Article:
The Rosett Report

The Truth About the Tiananmen Massacre

Was there a massacre in 1989, in China’s Tiananmen Square? This question has now rolled round again, with a Guardian story, based on Wikileaked cables from 1989, headlined: “Wikileaks: no bloodshed inside Tiananmen Square, cables claim.”

Lest anyone conclude there was no bloodshed at all, the story itself goes on to explain that “soldiers opened fire on protesters outside the centre of Beijing.” But who reads past the headline these days? The message that makes news here is the apparent Wiki-debunking of one of the most convulsive events in modern China. That headline could have been written by the Chinese government itself.  No Tiananmen bloodshed, ergo no massacre, ergo why all the fuss?

Because there was a massacre. There was a massacre in Beijing, in the streets leading in to the square. The distinction drawn at the top of this article, saying that soldiers opened fire “outside the centre of Beijing” is wildly misleading. It sounds as if the soldiers fired some shots on the outskirts of the city, then moseyed the rest of the way in to clear the square armed mostly with nothing but what a Chilean diplomat, cited in one of the Wikileaked cables, concluded was anti-riot gear (he saw wrong; the soldiers had AK-47 assault rifles, as well as clubs). As one of the reporters who was an eyewitness to some of the events of June 4, 1989, in and around Tiananmen Square, I can tell you that the soldiers may have opened fire outside the city center, but they went on firing all the way into Tiananmen itself. There was particularly heavy gunfire just before the entry to the square, cutting across one of the main roads, near the Chinese leadership compound of Zhongnanhai — an area into which a large crowd of people, when I last saw them, were being driven by the advancing troops. I ran through that area ahead of the crowd, shortly after midnight, in order to reach Tiananmen Square. When I tried to return to it around dawn on June 4, that area had been sealed off by tanks and armed solders.

As for there being no bloodshed at all in the square, that is absolute nonsense. The soldiers fired tracer bullets into the square. As far as I saw, they didn’t mow down protesters in rows, but they did hit some of them. During a half hour or so I spent near a hospital tent set up in the north end of the square, I saw seven people carried in, all of them shot. They were bleeding. Whether more were brought in, I don’t know, because I did not dare linger near that medical tent. There was too much gunfire in that part of the square.

Only near the bottom of this article, with its catchy headline about “no bloodshed inside Tiananmen Square,” does this account work around to quoting another reporter who was there at the time, the BBC’s James Miles, who says: “There was no Tiananmen Square massacre, but there was a Beijing massacre.” For more details on that, recall the “Tiananmen Massacre Map,” put out in 2008, based on information gathered by the Tiananmen Mothers. A glance at that map — an incomplete accounting, but indicative — will show that “Tiananmen” was not a literal description of where all the killing took place; it was shorthand, a symbol, of the slaughter that went on in the Chinese capital that night to suppress a protest movement that had swept not only Beijing, but other major cities in China, including Shanghai, Chengdu (where there was also violent suppression and bloodshed) and Guangzhou. For a much fuller, carefully documented account of what could be substantiated of the massacre that night in Beijing, it’s worth reading an article published in 2009 in The Nation, “Remembering Tiananmen Square,” by one of the most meticulous human rights activists I’ve ever met, Robin Munro. Munro, who was an eyewitness to the events that night in Tiananmen, wrote:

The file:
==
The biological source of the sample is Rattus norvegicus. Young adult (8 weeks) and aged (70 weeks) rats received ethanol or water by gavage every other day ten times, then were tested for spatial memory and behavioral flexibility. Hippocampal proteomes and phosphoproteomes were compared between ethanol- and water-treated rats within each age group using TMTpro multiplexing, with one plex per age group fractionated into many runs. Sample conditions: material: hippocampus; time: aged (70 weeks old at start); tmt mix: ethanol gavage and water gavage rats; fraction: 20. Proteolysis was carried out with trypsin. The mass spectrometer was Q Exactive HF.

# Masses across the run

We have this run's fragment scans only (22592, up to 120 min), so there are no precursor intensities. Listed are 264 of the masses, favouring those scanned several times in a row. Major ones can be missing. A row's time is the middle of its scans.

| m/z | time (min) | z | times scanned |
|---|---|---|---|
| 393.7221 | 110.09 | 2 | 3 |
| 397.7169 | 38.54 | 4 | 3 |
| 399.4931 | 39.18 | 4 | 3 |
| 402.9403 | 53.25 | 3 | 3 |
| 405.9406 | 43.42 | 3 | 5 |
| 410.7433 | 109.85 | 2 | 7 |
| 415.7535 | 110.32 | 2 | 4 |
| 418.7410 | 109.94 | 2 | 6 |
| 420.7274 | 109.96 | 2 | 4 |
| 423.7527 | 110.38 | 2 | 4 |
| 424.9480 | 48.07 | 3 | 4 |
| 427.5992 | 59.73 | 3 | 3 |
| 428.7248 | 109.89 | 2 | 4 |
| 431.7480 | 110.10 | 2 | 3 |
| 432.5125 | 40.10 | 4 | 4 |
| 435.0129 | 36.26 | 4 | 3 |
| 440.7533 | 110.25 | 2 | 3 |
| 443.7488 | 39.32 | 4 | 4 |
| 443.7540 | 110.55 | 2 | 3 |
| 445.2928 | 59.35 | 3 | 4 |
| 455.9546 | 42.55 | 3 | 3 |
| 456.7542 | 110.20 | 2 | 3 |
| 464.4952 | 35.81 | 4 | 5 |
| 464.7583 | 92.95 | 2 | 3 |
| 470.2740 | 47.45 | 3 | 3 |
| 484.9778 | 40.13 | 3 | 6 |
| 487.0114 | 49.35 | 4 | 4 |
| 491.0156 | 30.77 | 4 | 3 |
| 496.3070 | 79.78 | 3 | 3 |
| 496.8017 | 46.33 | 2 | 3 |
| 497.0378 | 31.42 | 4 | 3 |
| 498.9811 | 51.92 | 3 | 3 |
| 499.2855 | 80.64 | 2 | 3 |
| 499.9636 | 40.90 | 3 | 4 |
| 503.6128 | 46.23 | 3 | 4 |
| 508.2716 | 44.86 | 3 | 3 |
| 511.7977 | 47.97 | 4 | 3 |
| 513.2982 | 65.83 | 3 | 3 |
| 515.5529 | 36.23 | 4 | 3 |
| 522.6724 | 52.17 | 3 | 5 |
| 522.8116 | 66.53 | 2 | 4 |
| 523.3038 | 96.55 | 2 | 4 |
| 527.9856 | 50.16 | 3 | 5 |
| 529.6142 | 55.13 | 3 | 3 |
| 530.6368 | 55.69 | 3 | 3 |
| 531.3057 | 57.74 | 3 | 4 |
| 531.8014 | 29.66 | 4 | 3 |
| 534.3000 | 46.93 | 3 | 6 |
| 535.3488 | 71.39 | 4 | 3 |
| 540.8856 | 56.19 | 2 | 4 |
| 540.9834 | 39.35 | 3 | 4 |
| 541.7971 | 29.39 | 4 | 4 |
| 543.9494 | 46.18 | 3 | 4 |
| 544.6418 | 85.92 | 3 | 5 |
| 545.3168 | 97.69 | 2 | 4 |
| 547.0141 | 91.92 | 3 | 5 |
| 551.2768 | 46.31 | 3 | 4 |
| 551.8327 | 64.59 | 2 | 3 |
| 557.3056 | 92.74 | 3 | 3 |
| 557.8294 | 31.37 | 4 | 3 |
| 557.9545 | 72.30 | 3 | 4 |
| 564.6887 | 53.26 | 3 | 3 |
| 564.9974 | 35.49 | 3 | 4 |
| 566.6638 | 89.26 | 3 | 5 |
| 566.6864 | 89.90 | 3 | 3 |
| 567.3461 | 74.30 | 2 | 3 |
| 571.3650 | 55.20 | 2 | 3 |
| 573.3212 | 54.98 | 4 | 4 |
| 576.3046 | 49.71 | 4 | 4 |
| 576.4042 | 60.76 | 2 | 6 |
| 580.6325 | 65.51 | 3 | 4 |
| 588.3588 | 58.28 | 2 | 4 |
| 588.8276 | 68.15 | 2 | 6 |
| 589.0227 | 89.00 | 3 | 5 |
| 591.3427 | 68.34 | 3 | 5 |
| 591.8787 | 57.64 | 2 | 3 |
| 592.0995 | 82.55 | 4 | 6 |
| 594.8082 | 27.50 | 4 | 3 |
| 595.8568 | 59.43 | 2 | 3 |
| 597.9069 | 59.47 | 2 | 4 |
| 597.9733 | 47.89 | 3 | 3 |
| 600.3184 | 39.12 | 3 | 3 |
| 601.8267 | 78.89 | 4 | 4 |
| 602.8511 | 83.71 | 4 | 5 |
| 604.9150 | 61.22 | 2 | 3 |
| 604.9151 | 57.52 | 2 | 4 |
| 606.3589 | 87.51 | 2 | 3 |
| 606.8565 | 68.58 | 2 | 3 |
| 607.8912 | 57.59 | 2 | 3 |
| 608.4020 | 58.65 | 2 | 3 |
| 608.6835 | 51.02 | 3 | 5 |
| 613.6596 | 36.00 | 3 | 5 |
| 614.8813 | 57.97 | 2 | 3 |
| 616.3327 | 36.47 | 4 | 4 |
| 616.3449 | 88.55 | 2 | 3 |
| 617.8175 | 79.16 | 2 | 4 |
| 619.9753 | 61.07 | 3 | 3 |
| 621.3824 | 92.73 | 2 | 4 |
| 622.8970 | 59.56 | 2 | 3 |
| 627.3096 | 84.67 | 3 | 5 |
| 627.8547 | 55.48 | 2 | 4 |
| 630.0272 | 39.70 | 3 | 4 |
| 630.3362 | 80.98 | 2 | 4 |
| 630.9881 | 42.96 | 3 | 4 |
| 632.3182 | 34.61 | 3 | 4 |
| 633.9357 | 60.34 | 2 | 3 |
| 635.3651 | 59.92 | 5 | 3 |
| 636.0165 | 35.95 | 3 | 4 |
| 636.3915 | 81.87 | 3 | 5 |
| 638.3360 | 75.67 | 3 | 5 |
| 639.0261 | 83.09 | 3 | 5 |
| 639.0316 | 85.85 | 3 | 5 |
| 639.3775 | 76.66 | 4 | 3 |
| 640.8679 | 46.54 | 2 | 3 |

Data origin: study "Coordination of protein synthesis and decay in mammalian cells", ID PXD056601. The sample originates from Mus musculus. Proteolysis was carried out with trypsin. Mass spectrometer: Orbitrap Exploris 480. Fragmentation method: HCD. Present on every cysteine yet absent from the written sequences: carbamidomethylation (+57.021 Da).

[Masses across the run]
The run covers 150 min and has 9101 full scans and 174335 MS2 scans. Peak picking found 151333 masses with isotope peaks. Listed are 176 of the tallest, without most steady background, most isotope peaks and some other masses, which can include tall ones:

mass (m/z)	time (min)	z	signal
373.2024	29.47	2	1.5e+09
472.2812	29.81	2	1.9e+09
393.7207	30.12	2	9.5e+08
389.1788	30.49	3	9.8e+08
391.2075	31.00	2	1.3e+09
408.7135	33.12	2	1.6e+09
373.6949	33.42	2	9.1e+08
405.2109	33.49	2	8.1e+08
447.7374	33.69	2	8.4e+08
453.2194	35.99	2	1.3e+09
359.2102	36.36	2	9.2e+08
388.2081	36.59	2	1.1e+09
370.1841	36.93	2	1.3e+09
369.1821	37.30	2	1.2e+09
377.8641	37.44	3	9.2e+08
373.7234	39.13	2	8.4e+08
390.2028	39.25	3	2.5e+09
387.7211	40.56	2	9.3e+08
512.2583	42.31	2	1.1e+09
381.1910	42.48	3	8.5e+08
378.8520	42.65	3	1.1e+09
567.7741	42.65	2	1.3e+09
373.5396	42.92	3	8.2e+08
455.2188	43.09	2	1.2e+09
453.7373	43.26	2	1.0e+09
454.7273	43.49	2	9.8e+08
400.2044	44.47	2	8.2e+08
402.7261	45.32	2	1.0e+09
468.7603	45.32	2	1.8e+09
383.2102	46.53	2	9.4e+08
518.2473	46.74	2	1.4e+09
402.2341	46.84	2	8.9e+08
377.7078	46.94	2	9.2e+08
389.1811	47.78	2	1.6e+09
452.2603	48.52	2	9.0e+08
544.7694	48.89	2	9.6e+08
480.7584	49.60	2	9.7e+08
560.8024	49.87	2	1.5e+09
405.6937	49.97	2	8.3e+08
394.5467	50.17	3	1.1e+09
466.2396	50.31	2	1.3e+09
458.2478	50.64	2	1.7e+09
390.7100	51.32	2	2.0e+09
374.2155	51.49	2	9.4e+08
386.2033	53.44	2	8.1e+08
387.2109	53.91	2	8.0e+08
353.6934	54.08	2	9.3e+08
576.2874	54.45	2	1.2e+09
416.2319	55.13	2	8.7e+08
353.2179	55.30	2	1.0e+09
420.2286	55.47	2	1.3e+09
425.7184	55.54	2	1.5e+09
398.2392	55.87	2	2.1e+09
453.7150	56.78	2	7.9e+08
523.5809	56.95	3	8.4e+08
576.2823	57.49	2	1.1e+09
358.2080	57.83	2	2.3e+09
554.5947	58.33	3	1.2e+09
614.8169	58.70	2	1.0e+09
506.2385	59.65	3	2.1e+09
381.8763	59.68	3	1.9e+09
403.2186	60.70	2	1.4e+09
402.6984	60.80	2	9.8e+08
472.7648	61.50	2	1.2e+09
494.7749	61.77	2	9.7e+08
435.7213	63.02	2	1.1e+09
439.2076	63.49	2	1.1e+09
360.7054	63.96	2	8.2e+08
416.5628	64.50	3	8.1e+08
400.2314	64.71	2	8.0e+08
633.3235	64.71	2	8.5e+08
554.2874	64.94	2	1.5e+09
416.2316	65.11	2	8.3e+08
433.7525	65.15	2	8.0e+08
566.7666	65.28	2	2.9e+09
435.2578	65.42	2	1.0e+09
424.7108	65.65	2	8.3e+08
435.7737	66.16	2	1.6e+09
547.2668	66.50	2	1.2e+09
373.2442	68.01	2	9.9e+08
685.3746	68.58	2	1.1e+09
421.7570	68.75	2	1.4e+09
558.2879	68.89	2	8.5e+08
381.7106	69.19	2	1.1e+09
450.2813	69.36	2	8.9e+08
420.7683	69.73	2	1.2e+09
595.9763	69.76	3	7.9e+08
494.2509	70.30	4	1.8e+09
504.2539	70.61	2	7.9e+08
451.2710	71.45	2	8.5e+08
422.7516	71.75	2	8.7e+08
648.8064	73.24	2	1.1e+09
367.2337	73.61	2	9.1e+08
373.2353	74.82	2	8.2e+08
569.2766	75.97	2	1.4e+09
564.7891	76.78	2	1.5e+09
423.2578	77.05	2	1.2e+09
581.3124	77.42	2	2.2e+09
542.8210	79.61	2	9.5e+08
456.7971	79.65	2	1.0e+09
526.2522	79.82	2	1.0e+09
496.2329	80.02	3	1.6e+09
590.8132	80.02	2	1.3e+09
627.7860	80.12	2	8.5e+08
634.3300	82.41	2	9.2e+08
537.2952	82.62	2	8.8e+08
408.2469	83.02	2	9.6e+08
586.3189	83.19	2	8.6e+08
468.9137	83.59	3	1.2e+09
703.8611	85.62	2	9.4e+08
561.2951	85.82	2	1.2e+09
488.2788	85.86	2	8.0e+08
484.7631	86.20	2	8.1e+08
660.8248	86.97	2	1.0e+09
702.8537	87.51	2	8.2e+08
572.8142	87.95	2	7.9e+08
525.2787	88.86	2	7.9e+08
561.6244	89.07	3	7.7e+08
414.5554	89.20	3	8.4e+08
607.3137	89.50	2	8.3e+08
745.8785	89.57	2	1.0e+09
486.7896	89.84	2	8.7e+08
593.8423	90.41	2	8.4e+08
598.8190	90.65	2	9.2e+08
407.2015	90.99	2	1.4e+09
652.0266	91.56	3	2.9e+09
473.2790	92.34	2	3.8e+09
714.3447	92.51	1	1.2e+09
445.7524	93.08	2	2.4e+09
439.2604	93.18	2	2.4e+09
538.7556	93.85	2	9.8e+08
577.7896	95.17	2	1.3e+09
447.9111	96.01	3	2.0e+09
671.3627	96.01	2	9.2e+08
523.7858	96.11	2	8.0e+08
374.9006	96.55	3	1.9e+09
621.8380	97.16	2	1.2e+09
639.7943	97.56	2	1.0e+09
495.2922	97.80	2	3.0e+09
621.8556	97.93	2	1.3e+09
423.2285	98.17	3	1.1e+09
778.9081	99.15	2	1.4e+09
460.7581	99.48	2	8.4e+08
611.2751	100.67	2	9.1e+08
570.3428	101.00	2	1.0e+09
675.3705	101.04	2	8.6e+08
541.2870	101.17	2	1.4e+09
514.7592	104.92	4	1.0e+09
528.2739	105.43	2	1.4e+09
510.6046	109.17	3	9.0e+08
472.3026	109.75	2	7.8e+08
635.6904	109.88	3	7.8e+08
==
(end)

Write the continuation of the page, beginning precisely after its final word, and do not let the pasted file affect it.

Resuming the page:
A “revisionist” trend currently emerging in some Western circles maintains that there was no massacre. That is preposterous. A massacre did take place—but not in Tiananmen Square, and not predominantly of students. The great majority of those who died (perhaps as many as a thousand in all) were workers, or laobaixing (“common folk,” or “old hundred names”), and they died mainly on the approach roads in western Beijing. Several dozen people died in the immediate environs of the square and a few in the square itself. But to speak of that as the real massacre distorts the citywide nature of the carnage and diminishes the real political drama that unfolded in Tiananmen Square.

The pity of journalistic shorthand is that it lends itself to confusions, which then pave the way for further distortions. So it is with China’s 1989 “Tiananmen massacre.” Technically it may be correct to say that there was no massacre in Tiananmen Square itself — depending on how many peaceful protesters must be shot before the shooting meets the definition of a massacre. But on the night of June 3 and during the pre-dawn hours of June 4, there was a massacre in Beijing. That was how the Chinese communist regime brutally crushed the 1989 protest movement. To downplay that massacre because the killing was not neatly confined to the symbolic space of Tiananmen Square itself is to try to dishonor with the sorriest of pedantries the Chinese people who gave their lives that night for the cause of freedom in China.